Louise Casella argues that misinformation and disinformation threaten Welsh democracy and that learning providers have a key role in tackling them.
Misinformation and disinformation have been around for millennia.
What we now call ‘fake news’ is nothing new. From the Romans, to mediaeval royal courts, to war propaganda, people have always found ways to twist the truth. What is new, however, is the explosion in platforms, technologies and opportunities that can be used to create and spread fake news.
While more widely recognised and easier to disseminate through social media, fake news isn’t solely found on those platforms.
Social media is now ubiquitous in our lives. In fact, just last year, Ofcom’s News Consumption Survey indicated that almost half of adults in Wales use social media as a news source.
That’s not necessarily a bad thing – social media platforms offer us the chance to get news quickly, to share our own opinions and hear others’. The trouble with it, though, is that it can often be difficult to know what’s true, and what isn’t.
While more widely recognised and easier to disseminate through social media, fake news isn’t solely found on those platforms. Misinformation can be spread through ‘traditional media’ as well, as Professor Stephen Cushion explained to the Fifth Senedd’s Culture, Welsh Language and Communications Committee.
Of course, in Wales we have the added problem that so much of the UK-based (or, more often, London-based) media makes little effort to understand or explain the way our country works and how it is governed.
Indeed, despite more than two decades of devolution, references to such non-existent roles as ‘the UK’s Education Secretary’ or the ‘UK’s Health Secretary’ are common occurrences.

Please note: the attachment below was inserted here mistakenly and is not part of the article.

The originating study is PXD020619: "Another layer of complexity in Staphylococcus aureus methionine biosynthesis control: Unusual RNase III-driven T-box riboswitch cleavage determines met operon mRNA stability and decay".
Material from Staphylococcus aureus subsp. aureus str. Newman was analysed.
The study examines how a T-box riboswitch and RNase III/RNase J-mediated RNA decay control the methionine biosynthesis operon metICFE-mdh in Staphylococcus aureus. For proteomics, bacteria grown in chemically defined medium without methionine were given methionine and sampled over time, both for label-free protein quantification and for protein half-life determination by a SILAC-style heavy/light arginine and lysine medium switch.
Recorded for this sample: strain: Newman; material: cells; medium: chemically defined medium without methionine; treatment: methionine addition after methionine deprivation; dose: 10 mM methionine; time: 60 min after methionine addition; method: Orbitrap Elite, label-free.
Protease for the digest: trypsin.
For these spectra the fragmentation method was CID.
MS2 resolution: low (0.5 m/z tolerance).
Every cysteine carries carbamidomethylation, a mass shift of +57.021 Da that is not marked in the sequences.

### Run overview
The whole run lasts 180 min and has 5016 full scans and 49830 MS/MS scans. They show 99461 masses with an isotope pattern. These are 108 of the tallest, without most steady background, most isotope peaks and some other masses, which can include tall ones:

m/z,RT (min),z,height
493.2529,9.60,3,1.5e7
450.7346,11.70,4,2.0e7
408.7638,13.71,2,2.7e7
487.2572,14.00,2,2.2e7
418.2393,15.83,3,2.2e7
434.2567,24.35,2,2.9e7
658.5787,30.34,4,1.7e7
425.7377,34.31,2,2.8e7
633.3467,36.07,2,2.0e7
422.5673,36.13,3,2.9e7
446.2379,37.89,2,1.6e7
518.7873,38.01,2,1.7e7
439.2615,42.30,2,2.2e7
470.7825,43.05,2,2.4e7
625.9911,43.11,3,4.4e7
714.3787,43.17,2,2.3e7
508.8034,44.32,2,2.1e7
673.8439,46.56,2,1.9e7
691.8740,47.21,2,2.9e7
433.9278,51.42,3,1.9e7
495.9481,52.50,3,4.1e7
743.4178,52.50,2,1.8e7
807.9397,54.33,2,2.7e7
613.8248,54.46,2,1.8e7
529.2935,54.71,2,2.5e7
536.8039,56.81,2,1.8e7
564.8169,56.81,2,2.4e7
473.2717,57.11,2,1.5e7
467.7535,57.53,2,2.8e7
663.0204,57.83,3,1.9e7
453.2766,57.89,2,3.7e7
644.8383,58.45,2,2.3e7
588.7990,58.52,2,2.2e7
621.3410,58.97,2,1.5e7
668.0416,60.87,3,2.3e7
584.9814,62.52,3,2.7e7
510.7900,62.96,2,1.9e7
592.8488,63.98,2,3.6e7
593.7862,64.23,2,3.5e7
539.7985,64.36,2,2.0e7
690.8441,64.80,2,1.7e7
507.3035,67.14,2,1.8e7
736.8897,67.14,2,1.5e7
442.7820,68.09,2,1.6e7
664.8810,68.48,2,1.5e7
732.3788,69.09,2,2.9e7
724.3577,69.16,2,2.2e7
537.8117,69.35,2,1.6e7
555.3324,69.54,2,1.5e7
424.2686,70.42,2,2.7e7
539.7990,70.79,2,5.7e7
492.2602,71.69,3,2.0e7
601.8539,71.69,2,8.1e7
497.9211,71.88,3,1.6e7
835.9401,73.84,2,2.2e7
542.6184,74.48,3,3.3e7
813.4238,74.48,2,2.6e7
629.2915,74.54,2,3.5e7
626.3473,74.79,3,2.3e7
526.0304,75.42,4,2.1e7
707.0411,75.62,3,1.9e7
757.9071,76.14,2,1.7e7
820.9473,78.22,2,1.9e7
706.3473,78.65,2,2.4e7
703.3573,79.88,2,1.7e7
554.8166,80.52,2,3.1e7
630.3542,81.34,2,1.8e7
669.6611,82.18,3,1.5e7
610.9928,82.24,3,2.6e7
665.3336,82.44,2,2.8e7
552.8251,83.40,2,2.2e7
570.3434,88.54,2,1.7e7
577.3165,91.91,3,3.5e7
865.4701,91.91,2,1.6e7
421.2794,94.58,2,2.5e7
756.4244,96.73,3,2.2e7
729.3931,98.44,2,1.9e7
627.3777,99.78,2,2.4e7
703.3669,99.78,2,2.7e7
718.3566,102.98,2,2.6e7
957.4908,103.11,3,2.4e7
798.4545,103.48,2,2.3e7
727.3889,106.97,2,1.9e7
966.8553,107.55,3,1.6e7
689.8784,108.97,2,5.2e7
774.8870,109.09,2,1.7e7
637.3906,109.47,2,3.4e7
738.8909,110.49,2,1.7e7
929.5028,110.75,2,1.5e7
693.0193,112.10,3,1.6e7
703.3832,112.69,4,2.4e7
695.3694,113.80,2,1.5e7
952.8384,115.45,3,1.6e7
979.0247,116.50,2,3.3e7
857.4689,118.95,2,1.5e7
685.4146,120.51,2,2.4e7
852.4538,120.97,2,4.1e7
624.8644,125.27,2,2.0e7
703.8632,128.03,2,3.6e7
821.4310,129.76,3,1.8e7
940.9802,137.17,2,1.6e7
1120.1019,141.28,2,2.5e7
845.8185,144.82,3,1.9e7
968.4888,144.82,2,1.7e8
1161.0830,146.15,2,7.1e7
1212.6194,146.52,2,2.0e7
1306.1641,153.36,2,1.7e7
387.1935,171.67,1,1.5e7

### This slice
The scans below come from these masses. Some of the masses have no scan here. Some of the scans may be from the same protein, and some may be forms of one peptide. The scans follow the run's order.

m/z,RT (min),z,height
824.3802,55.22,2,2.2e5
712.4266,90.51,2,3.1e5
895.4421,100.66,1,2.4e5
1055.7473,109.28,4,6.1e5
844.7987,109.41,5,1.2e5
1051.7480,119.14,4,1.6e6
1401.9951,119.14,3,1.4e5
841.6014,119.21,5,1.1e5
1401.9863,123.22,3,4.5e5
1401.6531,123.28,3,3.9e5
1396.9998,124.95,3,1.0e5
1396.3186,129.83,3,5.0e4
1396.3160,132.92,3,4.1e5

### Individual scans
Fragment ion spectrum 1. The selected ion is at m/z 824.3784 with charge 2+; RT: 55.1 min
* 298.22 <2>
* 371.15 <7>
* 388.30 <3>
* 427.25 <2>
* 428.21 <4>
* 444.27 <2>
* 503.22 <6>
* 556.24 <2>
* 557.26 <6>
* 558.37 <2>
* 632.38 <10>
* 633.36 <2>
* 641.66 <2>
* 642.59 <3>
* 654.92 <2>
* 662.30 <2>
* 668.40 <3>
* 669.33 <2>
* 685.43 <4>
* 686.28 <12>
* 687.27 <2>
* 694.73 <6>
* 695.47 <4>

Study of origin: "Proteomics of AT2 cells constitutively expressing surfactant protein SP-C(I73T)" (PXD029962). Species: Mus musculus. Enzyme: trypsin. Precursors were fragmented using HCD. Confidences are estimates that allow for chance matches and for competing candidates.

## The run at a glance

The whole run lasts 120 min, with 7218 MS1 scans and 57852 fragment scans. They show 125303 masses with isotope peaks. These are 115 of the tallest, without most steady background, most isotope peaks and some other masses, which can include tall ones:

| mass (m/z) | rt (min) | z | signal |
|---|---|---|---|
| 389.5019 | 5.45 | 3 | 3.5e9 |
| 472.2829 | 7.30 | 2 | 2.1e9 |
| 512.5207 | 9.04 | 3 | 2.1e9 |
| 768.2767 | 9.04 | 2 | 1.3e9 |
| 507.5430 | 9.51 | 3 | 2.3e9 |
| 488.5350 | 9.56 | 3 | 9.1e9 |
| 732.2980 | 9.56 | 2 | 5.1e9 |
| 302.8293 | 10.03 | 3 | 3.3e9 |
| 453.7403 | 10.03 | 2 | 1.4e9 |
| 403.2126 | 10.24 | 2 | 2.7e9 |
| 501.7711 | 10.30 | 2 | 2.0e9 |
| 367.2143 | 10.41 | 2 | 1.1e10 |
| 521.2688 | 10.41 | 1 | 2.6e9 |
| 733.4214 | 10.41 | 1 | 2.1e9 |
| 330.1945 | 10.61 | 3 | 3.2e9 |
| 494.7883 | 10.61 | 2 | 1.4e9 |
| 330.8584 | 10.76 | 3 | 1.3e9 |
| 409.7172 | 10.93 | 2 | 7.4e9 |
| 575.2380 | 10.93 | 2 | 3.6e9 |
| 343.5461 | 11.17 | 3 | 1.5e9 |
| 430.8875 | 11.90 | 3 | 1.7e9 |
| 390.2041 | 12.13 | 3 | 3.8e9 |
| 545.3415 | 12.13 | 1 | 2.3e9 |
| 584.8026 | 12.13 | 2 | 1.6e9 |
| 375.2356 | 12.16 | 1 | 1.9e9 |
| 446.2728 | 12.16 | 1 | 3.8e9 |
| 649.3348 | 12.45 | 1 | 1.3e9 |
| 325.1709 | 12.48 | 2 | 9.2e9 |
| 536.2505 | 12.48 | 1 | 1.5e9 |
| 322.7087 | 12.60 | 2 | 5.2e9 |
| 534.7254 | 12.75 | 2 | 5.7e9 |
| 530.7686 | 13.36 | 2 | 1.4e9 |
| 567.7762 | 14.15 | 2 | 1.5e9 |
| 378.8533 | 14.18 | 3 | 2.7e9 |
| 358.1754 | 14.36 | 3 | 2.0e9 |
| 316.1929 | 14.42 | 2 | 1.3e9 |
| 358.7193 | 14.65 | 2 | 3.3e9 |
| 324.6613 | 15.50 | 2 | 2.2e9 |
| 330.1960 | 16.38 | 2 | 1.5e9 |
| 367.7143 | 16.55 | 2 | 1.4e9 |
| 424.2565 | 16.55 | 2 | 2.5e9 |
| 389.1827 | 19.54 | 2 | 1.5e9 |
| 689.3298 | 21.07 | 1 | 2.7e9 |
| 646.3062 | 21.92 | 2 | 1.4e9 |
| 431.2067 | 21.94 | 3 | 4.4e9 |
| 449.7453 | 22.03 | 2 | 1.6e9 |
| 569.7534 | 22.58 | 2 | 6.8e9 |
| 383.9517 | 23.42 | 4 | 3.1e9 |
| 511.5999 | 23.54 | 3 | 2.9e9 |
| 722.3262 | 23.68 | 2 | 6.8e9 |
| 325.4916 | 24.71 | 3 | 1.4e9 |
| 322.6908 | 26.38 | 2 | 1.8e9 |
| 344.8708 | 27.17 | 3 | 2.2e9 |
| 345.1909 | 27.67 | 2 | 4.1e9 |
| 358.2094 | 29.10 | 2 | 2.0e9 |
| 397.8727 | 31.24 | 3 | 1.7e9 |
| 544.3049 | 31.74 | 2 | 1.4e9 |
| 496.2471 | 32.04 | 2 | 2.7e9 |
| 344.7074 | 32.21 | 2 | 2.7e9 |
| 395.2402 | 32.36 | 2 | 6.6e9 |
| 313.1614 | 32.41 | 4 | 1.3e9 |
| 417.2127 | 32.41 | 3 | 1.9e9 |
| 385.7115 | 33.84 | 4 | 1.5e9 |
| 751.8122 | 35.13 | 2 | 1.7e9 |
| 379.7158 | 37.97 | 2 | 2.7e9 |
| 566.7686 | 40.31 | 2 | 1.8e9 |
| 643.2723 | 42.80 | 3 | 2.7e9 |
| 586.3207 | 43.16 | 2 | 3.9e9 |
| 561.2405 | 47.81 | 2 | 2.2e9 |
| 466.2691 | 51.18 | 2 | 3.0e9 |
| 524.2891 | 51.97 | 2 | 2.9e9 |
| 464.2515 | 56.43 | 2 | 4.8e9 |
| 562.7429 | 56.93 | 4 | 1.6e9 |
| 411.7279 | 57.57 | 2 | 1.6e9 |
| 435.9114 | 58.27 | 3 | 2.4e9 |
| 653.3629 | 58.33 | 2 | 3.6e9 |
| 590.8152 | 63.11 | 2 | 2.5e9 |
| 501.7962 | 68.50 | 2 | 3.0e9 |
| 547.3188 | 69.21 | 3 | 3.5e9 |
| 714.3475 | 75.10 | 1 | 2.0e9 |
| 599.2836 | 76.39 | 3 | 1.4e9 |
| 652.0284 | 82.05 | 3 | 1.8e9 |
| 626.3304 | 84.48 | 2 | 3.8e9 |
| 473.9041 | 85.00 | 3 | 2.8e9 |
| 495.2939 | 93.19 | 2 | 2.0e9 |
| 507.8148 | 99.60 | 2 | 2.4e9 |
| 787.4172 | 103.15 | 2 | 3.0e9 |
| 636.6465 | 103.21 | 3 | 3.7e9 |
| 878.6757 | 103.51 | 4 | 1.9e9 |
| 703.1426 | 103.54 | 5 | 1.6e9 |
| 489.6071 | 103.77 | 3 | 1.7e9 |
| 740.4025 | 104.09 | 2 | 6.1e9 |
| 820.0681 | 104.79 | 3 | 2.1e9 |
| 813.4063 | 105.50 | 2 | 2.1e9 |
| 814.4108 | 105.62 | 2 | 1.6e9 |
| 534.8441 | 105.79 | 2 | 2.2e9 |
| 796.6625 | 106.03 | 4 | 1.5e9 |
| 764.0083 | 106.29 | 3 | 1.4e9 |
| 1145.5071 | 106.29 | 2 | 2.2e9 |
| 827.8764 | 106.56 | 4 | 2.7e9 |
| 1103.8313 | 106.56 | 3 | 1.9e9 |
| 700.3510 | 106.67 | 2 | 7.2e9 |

While there are, of course, a number of Wales-based media outlets who do some excellent work, the numbers speak for themselves.
Last year, Ofcom’s survey showed that 87% of people in Wales who follow the news are either very or quite interested in news about Wales. It’s understandable; we all have an appetite for the news that most closely impacts our lives, our neighbourhoods, and our futures.
However, Wales-based news websites and apps only account for 10% of news sources used in Wales. Compare this to 18% for the Daily Mail, 17% for the Guardian, and 13% for the Sun, none of which have specific Wales editions.
When you combine the shortfall of made-in-Wales content with a largely unregulated, global social media where fake news often finds a comfortable home, we have to ask whether our democracy faces a very real threat. We should not only worry about attacks from outside Wales, but also about a collective failure to recognise what the media deficit means in enabling an informed and knowledgeable population to challenge, to criticise constructively, and to contribute to creating a better future.
Some may argue that misinformation and disinformation aren’t problems for us in Wales – what do hackers and bots have to gain from targeting our democracy? Such an argument is dangerous; we cannot afford to assume that the threat we face is any smaller than the next country.